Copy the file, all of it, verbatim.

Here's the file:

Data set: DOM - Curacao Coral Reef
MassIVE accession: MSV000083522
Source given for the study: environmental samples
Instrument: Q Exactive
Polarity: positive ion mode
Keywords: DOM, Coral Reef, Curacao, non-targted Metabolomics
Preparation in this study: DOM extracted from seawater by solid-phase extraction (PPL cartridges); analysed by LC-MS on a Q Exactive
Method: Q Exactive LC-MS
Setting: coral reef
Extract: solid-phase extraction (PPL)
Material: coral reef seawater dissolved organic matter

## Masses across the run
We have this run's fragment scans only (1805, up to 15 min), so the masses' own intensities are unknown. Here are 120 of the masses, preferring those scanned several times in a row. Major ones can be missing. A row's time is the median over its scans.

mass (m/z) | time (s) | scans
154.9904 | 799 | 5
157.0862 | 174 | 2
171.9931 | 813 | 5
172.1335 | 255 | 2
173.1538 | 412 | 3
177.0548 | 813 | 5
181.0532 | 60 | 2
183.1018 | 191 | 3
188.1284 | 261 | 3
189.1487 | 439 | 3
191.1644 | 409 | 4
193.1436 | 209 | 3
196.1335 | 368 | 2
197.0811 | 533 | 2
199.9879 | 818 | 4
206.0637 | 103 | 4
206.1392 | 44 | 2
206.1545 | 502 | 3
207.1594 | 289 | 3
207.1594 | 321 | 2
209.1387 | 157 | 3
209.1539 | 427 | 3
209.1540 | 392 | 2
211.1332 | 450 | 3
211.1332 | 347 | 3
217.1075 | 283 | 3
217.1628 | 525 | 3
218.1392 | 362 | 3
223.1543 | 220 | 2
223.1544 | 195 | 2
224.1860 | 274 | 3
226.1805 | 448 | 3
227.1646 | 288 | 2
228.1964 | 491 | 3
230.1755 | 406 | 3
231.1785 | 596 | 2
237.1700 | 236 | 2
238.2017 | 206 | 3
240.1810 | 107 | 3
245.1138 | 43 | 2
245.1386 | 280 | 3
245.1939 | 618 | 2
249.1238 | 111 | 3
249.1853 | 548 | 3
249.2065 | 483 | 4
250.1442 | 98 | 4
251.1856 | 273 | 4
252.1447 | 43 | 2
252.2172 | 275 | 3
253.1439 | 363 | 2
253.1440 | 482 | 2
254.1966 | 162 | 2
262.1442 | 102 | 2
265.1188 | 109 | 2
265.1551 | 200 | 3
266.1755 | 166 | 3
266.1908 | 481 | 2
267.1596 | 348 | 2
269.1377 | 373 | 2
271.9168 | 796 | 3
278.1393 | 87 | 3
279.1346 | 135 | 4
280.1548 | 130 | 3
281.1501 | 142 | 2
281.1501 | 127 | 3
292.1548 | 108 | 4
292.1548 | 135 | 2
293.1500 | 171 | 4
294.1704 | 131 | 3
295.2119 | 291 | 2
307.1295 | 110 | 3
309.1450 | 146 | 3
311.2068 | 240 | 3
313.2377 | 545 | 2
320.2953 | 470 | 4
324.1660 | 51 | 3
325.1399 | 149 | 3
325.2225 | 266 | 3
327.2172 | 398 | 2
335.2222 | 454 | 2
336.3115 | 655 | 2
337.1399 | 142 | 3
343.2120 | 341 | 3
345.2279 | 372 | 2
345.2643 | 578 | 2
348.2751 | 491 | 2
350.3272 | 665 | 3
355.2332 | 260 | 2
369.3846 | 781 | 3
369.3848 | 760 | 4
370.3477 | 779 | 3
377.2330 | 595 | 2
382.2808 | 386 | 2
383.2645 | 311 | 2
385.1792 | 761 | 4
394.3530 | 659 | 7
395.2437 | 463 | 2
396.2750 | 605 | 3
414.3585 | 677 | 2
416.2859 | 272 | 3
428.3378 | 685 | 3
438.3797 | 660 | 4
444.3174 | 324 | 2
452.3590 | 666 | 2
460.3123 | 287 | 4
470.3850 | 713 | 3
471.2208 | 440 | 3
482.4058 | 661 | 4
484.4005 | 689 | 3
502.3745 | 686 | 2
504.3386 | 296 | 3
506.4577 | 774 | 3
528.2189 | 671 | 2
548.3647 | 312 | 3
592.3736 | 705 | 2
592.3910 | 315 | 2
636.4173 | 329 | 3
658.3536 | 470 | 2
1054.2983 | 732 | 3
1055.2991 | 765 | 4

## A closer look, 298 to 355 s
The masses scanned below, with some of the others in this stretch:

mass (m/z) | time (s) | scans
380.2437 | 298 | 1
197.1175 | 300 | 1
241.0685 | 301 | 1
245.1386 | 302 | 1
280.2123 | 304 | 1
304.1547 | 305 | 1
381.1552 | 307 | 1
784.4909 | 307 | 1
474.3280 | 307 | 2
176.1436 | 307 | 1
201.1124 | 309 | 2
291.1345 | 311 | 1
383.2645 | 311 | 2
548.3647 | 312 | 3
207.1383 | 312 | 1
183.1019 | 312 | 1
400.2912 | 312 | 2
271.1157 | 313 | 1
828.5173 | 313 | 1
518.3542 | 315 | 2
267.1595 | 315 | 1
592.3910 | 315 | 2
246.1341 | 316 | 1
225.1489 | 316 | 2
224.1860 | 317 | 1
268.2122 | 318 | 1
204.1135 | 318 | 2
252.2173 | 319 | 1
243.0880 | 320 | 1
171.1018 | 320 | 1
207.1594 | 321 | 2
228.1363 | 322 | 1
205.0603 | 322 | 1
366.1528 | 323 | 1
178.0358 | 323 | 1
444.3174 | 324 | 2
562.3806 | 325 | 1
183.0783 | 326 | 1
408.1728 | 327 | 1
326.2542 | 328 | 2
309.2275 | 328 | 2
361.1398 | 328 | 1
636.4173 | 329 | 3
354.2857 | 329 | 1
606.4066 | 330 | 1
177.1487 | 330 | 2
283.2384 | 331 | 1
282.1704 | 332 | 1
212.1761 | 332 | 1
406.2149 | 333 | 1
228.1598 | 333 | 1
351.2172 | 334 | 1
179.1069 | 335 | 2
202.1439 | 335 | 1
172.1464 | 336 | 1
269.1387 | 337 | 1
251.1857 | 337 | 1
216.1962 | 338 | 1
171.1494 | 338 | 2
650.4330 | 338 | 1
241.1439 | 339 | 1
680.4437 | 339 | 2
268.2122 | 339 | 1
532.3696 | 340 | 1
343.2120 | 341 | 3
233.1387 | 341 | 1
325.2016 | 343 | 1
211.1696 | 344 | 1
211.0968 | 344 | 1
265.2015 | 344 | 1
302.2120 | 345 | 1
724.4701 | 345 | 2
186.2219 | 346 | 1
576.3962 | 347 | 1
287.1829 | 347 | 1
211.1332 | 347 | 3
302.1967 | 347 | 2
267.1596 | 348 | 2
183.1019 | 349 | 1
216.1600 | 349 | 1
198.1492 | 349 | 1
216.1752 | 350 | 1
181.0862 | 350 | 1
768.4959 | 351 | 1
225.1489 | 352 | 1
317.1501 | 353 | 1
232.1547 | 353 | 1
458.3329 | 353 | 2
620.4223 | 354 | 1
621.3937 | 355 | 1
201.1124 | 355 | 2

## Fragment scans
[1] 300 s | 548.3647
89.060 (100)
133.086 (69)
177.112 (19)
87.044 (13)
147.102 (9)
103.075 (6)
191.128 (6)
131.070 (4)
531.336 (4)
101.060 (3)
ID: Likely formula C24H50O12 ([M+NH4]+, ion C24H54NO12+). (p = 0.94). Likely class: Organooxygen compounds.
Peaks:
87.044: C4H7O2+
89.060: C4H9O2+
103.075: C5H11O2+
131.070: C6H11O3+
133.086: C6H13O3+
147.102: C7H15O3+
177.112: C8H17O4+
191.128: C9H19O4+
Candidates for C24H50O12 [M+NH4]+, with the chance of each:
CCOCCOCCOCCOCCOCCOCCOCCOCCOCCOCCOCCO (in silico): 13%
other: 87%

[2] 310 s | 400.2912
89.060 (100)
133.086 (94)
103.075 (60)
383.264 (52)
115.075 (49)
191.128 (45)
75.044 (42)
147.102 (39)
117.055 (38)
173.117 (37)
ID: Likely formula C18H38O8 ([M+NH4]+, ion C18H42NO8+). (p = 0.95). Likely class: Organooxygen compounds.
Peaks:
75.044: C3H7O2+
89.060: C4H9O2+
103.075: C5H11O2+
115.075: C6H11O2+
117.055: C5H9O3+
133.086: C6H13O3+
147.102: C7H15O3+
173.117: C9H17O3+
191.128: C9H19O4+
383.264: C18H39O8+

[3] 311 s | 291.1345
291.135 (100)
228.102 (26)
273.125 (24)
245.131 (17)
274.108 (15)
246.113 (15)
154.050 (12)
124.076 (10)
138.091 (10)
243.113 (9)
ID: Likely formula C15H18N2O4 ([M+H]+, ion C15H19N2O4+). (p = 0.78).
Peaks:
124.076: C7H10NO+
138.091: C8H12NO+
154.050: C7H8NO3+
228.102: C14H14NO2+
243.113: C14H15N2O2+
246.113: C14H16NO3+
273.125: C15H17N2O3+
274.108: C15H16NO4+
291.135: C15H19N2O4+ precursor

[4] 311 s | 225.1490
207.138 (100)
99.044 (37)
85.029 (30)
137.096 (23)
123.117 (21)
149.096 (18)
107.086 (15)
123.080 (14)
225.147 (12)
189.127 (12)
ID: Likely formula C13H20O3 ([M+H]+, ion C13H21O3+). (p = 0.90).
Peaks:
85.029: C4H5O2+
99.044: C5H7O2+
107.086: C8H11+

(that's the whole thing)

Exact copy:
Data set: DOM - Curacao Coral Reef
MassIVE accession: MSV000083522
Source given for the study: environmental samples
Instrument: Q Exactive
Polarity: positive ion mode
Keywords: DOM, Coral Reef, Curacao, non-targted Metabolomics
Preparation in this study: DOM extracted from seawater by solid-phase extraction (PPL cartridges); analysed by LC-MS on a Q Exactive
Method: Q Exactive LC-MS
Setting: coral reef
Extract: solid-phase extraction (PPL)
Material: coral reef seawater dissolved organic matter

## Masses across the run
We have this run's fragment scans only (1805, up to 15 min), so the masses' own intensities are unknown. Here are 120 of the masses, preferring those scanned several times in a row. Major ones can be missing. A row's time is the median over its scans.

mass (m/z) | time (s) | scans
154.9904 | 799 | 5
157.0862 | 174 | 2
171.9931 | 813 | 5
172.1335 | 255 | 2
173.1538 | 412 | 3
177.0548 | 813 | 5
181.0532 | 60 | 2
183.1018 | 191 | 3
188.1284 | 261 | 3
189.1487 | 439 | 3
191.1644 | 409 | 4
193.1436 | 209 | 3
196.1335 | 368 | 2
197.0811 | 533 | 2
199.9879 | 818 | 4
206.0637 | 103 | 4
206.1392 | 44 | 2
206.1545 | 502 | 3
207.1594 | 289 | 3
207.1594 | 321 | 2
209.1387 | 157 | 3
209.1539 | 427 | 3
209.1540 | 392 | 2
211.1332 | 450 | 3
211.1332 | 347 | 3
217.1075 | 283 | 3
217.1628 | 525 | 3
218.1392 | 362 | 3
223.1543 | 220 | 2
223.1544 | 195 | 2
224.1860 | 274 | 3
226.1805 | 448 | 3
227.1646 | 288 | 2
228.1964 | 491 | 3
230.1755 | 406 | 3
231.1785 | 596 | 2
237.1700 | 236 | 2
238.2017 | 206 | 3
240.1810 | 107 | 3
245.1138 | 43 | 2
245.1386 | 280 | 3
245.1939 | 618 | 2
249.1238 | 111 | 3
249.1853 | 548 | 3
249.2065 | 483 | 4
250.1442 | 98 | 4
251.1856 | 273 | 4
252.1447 | 43 | 2
252.2172 | 275 | 3
253.1439 | 363 | 2
253.1440 | 482 | 2
254.1966 | 162 | 2
262.1442 | 102 | 2
265.1188 | 109 | 2
265.1551 | 200 | 3
266.1755 | 166 | 3
266.1908 | 481 | 2
267.1596 | 348 | 2
269.1377 | 373 | 2
271.9168 | 796 | 3
278.1393 | 87 | 3
279.1346 | 135 | 4
280.1548 | 130 | 3
281.1501 | 142 | 2
281.1501 | 127 | 3
292.1548 | 108 | 4
292.1548 | 135 | 2
293.1500 | 171 | 4
294.1704 | 131 | 3
295.2119 | 291 | 2
307.1295 | 110 | 3
309.1450 | 146 | 3
311.2068 | 240 | 3
313.2377 | 545 | 2
320.2953 | 470 | 4
324.1660 | 51 | 3
325.1399 | 149 | 3
325.2225 | 266 | 3
327.2172 | 398 | 2
335.2222 | 454 | 2
336.3115 | 655 | 2
337.1399 | 142 | 3
343.2120 | 341 | 3
345.2279 | 372 | 2
345.2643 | 578 | 2
348.2751 | 491 | 2
350.3272 | 665 | 3
355.2332 | 260 | 2
369.3846 | 781 | 3
369.3848 | 760 | 4
370.3477 | 779 | 3
377.2330 | 595 | 2
382.2808 | 386 | 2
383.2645 | 311 | 2
385.1792 | 761 | 4
394.3530 | 659 | 7
395.2437 | 463 | 2
396.2750 | 605 | 3
414.3585 | 677 | 2
416.2859 | 272 | 3
428.3378 | 685 | 3
438.3797 | 660 | 4
444.3174 | 324 | 2
452.3590 | 666 | 2
460.3123 | 287 | 4
470.3850 | 713 | 3
471.2208 | 440 | 3
482.4058 | 661 | 4
484.4005 | 689 | 3
502.3745 | 686 | 2
504.3386 | 296 | 3
506.4577 | 774 | 3
528.2189 | 671 | 2
548.3647 | 312 | 3
592.3736 | 705 | 2
592.3910 | 315 | 2
636.4173 | 329 | 3
658.3536 | 470 | 2
1054.2983 | 732 | 3
1055.2991 | 765 | 4

## A closer look, 298 to 355 s
The masses scanned below, with some of the others in this stretch:

mass (m/z) | time (s) | scans
380.2437 | 298 | 1
197.1175 | 300 | 1
241.0685 | 301 | 1
245.1386 | 302 | 1
280.2123 | 304 | 1
304.1547 | 305 | 1
381.1552 | 307 | 1
784.4909 | 307 | 1
474.3280 | 307 | 2
176.1436 | 307 | 1
201.1124 | 309 | 2
291.1345 | 311 | 1
383.2645 | 311 | 2
548.3647 | 312 | 3
207.1383 | 312 | 1
183.1019 | 312 | 1
400.2912 | 312 | 2
271.1157 | 313 | 1
828.5173 | 313 | 1
518.3542 | 315 | 2
267.1595 | 315 | 1
592.3910 | 315 | 2
246.1341 | 316 | 1
225.1489 | 316 | 2
224.1860 | 317 | 1
268.2122 | 318 | 1
204.1135 | 318 | 2
252.2173 | 319 | 1
243.0880 | 320 | 1
171.1018 | 320 | 1
207.1594 | 321 | 2
228.1363 | 322 | 1
205.0603 | 322 | 1
366.1528 | 323 | 1
178.0358 | 323 | 1
444.3174 | 324 | 2
562.3806 | 325 | 1
183.0783 | 326 | 1
408.1728 | 327 | 1
326.2542 | 328 | 2
309.2275 | 328 | 2
361.1398 | 328 | 1
636.4173 | 329 | 3
354.2857 | 329 | 1
606.4066 | 330 | 1
177.1487 | 330 | 2
283.2384 | 331 | 1
282.1704 | 332 | 1
212.1761 | 332 | 1
406.2149 | 333 | 1
228.1598 | 333 | 1
351.2172 | 334 | 1
179.1069 | 335 | 2
202.1439 | 335 | 1
172.1464 | 336 | 1
269.1387 | 337 | 1
251.1857 | 337 | 1
216.1962 | 338 | 1
171.1494 | 338 | 2
650.4330 | 338 | 1
241.1439 | 339 | 1
680.4437 | 339 | 2
268.2122 | 339 | 1
532.3696 | 340 | 1
343.2120 | 341 | 3
233.1387 | 341 | 1
325.2016 | 343 | 1
211.1696 | 344 | 1
211.0968 | 344 | 1
265.2015 | 344 | 1
302.2120 | 345 | 1
724.4701 | 345 | 2
186.2219 | 346 | 1
576.3962 | 347 | 1
287.1829 | 347 | 1
211.1332 | 347 | 3
302.1967 | 347 | 2
267.1596 | 348 | 2
183.1019 | 349 | 1
216.1600 | 349 | 1
198.1492 | 349 | 1
216.1752 | 350 | 1
181.0862 | 350 | 1
768.4959 | 351 | 1
225.1489 | 352 | 1
317.1501 | 353 | 1
232.1547 | 353 | 1
458.3329 | 353 | 2
620.4223 | 354 | 1
621.3937 | 355 | 1
201.1124 | 355 | 2

## Fragment scans
[1] 300 s | 548.3647
89.060 (100)
133.086 (69)
177.112 (19)
87.044 (13)
147.102 (9)
103.075 (6)
191.128 (6)
131.070 (4)
531.336 (4)
101.060 (3)
ID: Likely formula C24H50O12 ([M+NH4]+, ion C24H54NO12+). (p = 0.94). Likely class: Organooxygen compounds.
Peaks:
87.044: C4H7O2+
89.060: C4H9O2+
103.075: C5H11O2+
131.070: C6H11O3+
133.086: C6H13O3+
147.102: C7H15O3+
177.112: C8H17O4+
191.128: C9H19O4+
Candidates for C24H50O12 [M+NH4]+, with the chance of each:
CCOCCOCCOCCOCCOCCOCCOCCOCCOCCOCCOCCO (in silico): 13%
other: 87%

[2] 310 s | 400.2912
89.060 (100)
133.086 (94)
103.075 (60)
383.264 (52)
115.075 (49)
191.128 (45)
75.044 (42)
147.102 (39)
117.055 (38)
173.117 (37)
ID: Likely formula C18H38O8 ([M+NH4]+, ion C18H42NO8+). (p = 0.95). Likely class: Organooxygen compounds.
Peaks:
75.044: C3H7O2+
89.060: C4H9O2+
103.075: C5H11O2+
115.075: C6H11O2+
117.055: C5H9O3+
133.086: C6H13O3+
147.102: C7H15O3+
173.117: C9H17O3+
191.128: C9H19O4+
383.264: C18H39O8+

[3] 311 s | 291.1345
291.135 (100)
228.102 (26)
273.125 (24)
245.131 (17)
274.108 (15)
246.113 (15)
154.050 (12)
124.076 (10)
138.091 (10)
243.113 (9)
ID: Likely formula C15H18N2O4 ([M+H]+, ion C15H19N2O4+). (p = 0.78).
Peaks:
124.076: C7H10NO+
138.091: C8H12NO+
154.050: C7H8NO3+
228.102: C14H14NO2+
243.113: C14H15N2O2+
246.113: C14H16NO3+
273.125: C15H17N2O3+
274.108: C15H16NO4+
291.135: C15H19N2O4+ precursor

[4] 311 s | 225.1490
207.138 (100)
99.044 (37)
85.029 (30)
137.096 (23)
123.117 (21)
149.096 (18)
107.086 (15)
123.080 (14)
225.147 (12)
189.127 (12)
ID: Likely formula C13H20O3 ([M+H]+, ion C13H21O3+). (p = 0.90).
Peaks:
85.029: C4H5O2+
99.044: C5H7O2+
107.086: C8H11+